It was welcome relief from Byzantine rule as Jews were now allowed back into Jerusalem and, in general, Jewish communities throughout the land were allowed to prosper, particularly in Tiberias in Galilee. Under Muslim rule, Jews were considered as one of the ‘peoples of the Book’ and were given a ‘protected’ status, a much better deal than state Christianity ever gave them! The Muslims used the coastal cities of Tyre, Acre and Caesarea pretty much as their Christian predecessors did, as important centres of commerce with the outside world. Later on in their rule they even populated these towns with Muslims from other parts of their Empire, such as Persia, in order to strengthen their hold. These tended to be soldiers, to fight off constant attack from Byzantine ships from the West. The Negev, of earlier interest for Christian pilgrims, was now a place of interest for Muslim pilgrims, as it was an important route to Islamic holy places.
At this time, Jerusalem had little importance in the Muslim world. The first description of the town under Muslim rule comes from the visiting Bishop Arculf, a Gallic pilgrim, in 680 AD, who reported seeing ‘an oblong house of prayer, which they [the Muslims] pieced together with upright plans and large beams over some ruined remains.’ At no time had Jerusalem ever been a capital city in the Muslim world. In fact, the only time Jerusalem has ever been clothed with importance and significance in the Muslim World is as a response to external events, such as the Crusades and the Jewish regathering (both to be discussed later).
From 750 AD Jerusalem fell into near-obscurity. For the next three and a half centuries, Muslim books praising this city lost favour, no more glorious buildings were built and city walls collapsed. The city declined to the point of becoming a shambles. ‘Learned men are few, and the Christians numerous,’ cried a 10th Century Muslim native of Jerusalem. The great historian S. D. Goitein concludes that, in its first six centuries of Muslim rule, ‘Jerusalem mostly lived the life of an out-of-the-way provincial town, delivered to the exactions of rapacious officials and notables, often also to tribulations at the hands of seditious fellahin [peasants] or nomads … Jerusalem certainly could not boast of excellence in the sciences of Islam or any other fields.’
Muslim rule in the land had its first major test at the hand of the Crusaders, described as ‘one of the most romantic, chaotic, cruel, passionate, bizarre and dramatic episodes in history.’ This was the 11th Century AD and various ill-advised armies of ‘Christians’ from Europe were led by soldiers and priests to the Holy Land, under the Pope’s instruction.
They came to reclaim ‘Christian land’ from the ‘infidel Muslim’, which was a quite ridiculous idea as there is no such thing as “Christian Land”. Of course, Scripture states most clearly that The Holy Land is God’s land, with Jews as the rightful tenants according to the covenant with Abraham. But nowhere is it ever called ‘Christian land’. This mob of ‘pilgrims’, inflamed by disease, hunger and religious fanaticism, killed all in their path, including other Christians in the lands to the east, whom they mistook for ‘infidels’.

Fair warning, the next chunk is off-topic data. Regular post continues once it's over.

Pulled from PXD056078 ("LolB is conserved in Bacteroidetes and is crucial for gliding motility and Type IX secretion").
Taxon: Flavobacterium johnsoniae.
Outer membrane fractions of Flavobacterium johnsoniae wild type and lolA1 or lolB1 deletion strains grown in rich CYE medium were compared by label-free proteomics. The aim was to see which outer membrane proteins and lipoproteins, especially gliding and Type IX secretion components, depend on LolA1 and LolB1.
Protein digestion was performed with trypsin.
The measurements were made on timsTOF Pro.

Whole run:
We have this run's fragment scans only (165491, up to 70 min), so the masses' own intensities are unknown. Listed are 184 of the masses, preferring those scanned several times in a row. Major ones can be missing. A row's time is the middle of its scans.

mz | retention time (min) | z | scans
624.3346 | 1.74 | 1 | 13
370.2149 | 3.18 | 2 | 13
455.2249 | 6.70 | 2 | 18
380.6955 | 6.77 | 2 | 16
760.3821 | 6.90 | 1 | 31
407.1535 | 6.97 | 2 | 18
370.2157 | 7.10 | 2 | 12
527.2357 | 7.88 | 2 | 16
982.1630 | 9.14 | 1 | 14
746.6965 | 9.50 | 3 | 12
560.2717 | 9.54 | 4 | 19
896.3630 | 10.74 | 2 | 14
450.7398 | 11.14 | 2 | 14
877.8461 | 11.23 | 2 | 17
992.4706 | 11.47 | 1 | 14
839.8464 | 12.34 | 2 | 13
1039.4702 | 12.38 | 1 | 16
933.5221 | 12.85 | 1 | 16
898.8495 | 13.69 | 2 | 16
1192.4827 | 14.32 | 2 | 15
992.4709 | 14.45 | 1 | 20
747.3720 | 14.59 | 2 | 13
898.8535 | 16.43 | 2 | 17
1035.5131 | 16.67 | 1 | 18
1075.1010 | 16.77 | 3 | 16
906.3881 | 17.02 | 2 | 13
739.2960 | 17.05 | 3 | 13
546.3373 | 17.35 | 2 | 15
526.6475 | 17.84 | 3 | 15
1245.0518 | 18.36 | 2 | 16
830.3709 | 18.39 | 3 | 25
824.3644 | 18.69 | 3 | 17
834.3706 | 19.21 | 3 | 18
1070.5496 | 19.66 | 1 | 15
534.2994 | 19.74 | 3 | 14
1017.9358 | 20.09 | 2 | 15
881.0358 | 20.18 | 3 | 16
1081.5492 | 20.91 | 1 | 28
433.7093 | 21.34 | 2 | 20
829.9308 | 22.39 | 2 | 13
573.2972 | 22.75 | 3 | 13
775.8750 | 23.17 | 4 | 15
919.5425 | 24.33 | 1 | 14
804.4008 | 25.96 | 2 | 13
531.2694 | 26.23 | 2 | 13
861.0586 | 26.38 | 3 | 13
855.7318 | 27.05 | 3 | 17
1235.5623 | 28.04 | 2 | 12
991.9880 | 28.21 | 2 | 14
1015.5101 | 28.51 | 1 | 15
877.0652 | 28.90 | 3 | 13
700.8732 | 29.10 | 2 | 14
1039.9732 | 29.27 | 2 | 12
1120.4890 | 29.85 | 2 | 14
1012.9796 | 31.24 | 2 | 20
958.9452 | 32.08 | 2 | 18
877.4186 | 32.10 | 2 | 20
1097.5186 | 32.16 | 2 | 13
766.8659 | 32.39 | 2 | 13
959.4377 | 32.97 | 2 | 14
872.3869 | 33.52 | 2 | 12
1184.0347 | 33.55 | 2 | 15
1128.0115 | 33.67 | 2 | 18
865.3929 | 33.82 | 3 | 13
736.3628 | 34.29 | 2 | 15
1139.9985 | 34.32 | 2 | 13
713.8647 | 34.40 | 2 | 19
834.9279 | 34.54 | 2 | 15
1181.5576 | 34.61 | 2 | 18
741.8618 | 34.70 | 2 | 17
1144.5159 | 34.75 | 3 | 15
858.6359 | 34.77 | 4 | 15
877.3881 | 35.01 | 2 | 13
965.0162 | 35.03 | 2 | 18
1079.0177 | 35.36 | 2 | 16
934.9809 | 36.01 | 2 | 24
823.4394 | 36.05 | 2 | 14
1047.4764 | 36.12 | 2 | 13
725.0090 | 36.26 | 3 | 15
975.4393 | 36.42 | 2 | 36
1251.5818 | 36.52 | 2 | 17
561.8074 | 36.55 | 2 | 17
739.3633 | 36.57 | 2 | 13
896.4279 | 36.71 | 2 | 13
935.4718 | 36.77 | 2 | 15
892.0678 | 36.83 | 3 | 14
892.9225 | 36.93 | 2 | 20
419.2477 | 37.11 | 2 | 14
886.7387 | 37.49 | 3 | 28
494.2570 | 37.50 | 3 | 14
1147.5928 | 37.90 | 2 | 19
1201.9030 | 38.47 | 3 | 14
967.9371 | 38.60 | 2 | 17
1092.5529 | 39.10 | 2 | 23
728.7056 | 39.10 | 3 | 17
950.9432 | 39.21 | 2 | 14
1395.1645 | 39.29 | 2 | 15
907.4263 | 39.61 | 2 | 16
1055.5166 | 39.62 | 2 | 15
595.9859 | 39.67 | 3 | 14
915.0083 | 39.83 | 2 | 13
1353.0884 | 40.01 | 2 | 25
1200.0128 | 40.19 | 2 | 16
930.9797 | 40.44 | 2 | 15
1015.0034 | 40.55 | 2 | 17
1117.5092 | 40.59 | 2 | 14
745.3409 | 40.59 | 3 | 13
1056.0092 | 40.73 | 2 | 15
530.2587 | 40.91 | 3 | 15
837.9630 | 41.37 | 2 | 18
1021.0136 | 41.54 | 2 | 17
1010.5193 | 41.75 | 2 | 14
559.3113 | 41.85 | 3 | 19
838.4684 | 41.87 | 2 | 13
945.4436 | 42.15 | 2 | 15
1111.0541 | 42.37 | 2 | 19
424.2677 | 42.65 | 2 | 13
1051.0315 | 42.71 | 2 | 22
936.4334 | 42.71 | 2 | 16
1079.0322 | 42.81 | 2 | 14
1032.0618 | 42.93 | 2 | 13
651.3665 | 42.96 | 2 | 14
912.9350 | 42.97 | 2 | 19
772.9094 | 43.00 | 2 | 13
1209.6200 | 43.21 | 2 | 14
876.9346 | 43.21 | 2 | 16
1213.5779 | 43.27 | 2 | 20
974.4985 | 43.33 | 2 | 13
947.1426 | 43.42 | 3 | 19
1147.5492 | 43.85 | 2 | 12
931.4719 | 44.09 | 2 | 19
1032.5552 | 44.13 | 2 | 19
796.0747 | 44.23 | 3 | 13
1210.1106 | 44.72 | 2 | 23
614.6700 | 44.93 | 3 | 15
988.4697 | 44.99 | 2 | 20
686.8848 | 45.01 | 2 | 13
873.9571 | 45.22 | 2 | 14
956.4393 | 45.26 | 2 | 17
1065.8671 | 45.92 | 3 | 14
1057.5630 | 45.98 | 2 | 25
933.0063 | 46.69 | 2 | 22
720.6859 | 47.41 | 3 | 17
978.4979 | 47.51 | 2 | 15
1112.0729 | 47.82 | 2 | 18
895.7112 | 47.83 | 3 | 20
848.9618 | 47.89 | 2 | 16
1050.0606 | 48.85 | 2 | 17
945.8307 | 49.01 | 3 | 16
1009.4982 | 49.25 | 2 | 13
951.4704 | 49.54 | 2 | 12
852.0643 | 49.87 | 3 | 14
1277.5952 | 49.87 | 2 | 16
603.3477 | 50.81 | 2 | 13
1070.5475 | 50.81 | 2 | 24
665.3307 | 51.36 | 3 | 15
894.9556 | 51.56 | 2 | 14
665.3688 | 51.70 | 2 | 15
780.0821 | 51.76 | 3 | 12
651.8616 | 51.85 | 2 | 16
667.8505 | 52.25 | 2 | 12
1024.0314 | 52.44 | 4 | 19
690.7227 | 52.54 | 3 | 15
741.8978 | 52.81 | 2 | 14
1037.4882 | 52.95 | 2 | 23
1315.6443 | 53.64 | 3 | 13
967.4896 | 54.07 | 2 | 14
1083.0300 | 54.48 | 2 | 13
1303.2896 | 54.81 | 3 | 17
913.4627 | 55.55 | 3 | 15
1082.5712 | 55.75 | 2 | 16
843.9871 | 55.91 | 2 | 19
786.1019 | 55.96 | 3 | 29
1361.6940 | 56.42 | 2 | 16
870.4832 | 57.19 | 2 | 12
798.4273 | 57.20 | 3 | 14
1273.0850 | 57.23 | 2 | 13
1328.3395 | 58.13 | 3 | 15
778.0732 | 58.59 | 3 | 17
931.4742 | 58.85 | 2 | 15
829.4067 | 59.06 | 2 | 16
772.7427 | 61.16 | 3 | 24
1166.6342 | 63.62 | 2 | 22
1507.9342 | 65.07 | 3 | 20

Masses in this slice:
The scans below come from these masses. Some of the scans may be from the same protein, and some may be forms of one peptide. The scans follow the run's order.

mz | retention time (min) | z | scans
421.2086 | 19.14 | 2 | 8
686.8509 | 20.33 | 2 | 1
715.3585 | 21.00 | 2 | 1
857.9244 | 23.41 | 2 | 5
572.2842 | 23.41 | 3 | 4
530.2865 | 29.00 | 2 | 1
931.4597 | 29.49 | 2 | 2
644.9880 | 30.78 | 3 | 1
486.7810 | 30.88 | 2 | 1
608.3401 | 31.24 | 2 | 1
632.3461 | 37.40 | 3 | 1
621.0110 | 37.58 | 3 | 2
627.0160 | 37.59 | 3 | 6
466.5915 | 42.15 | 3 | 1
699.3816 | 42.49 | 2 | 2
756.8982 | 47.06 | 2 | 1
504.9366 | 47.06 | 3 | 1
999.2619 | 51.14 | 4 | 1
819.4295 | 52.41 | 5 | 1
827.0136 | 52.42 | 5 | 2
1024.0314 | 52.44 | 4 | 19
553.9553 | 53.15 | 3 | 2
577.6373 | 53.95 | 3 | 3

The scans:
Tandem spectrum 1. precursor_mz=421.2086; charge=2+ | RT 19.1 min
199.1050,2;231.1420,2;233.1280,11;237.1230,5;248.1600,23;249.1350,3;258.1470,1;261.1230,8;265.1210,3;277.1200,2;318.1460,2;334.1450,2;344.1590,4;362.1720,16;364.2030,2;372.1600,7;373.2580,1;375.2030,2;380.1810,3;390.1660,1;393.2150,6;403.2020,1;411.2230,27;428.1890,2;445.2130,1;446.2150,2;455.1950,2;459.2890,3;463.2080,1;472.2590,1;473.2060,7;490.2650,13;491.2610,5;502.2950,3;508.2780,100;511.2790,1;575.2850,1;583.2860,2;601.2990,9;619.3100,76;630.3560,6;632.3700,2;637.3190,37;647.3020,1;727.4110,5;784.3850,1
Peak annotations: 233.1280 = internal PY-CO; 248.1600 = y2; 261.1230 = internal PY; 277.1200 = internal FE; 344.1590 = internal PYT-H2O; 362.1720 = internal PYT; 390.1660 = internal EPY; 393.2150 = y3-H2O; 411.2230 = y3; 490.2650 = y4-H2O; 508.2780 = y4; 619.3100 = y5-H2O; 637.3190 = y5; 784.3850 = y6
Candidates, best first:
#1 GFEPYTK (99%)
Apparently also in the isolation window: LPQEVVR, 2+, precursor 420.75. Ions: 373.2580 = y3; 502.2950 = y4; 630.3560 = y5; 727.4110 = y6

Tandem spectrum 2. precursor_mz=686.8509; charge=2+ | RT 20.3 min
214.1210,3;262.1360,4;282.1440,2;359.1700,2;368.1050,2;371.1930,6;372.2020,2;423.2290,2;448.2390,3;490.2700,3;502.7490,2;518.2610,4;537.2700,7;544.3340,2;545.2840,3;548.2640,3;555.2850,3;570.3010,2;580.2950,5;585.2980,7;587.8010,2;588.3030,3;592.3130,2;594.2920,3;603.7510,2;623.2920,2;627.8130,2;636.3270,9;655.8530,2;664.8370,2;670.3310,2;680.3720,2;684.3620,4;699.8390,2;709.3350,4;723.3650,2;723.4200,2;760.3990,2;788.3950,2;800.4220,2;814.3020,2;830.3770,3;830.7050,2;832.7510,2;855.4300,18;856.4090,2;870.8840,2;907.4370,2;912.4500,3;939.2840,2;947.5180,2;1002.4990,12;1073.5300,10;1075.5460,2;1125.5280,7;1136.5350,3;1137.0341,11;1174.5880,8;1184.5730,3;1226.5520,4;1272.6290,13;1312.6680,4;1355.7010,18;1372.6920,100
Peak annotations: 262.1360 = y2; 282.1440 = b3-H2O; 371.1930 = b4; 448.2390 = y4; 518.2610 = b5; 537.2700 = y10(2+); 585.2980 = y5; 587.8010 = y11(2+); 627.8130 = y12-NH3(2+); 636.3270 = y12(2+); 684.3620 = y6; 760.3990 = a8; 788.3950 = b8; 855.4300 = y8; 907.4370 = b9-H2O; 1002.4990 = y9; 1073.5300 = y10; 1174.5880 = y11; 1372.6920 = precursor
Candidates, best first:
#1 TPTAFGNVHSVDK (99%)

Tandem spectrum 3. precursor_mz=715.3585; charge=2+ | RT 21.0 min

The initial Muslim response to the First Crusade was minimal, but it all changed when Jerusalem was threatened and, in order to drum up support among the Muslim World, the status of this neglected outpost was drastically heightened. Through books, poems and sacred literature, propaganda was produced, stressing the sanctity of Jerusalem and the urgency of its return to Muslim rule. Suddenly Jerusalem became ever-more critical to the Islamic faith, a situation unheard of just a few years earlier!
The First Crusade (1096-1099 AD) was the most successful Crusade and here are the sequence of events leading to this infamous episode.
About 50 years earlier, Turks had invaded the region, converted to Islam and subdued the reigning Arab power. These new invaders were even more aggressive to the Christians than their predecessors, meaning that pilgrimage routes, long protected by the Byzantines and friendly Arab rulers, were closed down and Christians could no longer walk where Jesus had walked.
The Byzantine emperor appealed to the West for help and, in 1095 AD, Pope Urban II responded, in a speech delivered at Clermont, in central France. He called for a crusade to save the Christian East from Islam. The Turks, Urban reportedly said, ‘were disemboweling Christians and dumping the bloody viscera on church altars and baptismal fonts. Those who joined this Crusade would have their sins absolved, for God himself desired that Christianity recover Jerusalem’.
On July 15, 1099 AD, after a two-week siege of Jerusalem, the Crusaders broke through. The city’s Muslim rulers surrendered without a fight and, in the three days of celebrations, the conquerors slaughtered nearly every Muslim in the city and burned down a synagogue in which Jews had sought refuge. Contemporary accounts spoke of the blood that flooded the city to the height of the horses’ knees. Having conquered the city, the Crusader leaders started casting greedy eyes over the entire land. Over the next few years they had secured the coastal cities of Caesarea, Haifa and Acre. Baldwin was proclaimed the first King of the ‘Latin Kingdom of Jerusalem’ and his successors built a series of fortresses from the Dead Sea to the Gulf of Aqaba and also captured Ashkelon from the Egyptian Fatimids, who were using the city’s port to conduct raids against the Crusader kingdom.
(This is an abridged extract from Steve’s book Outcast Nation )
Who have had the greatest rights to the Holy Land?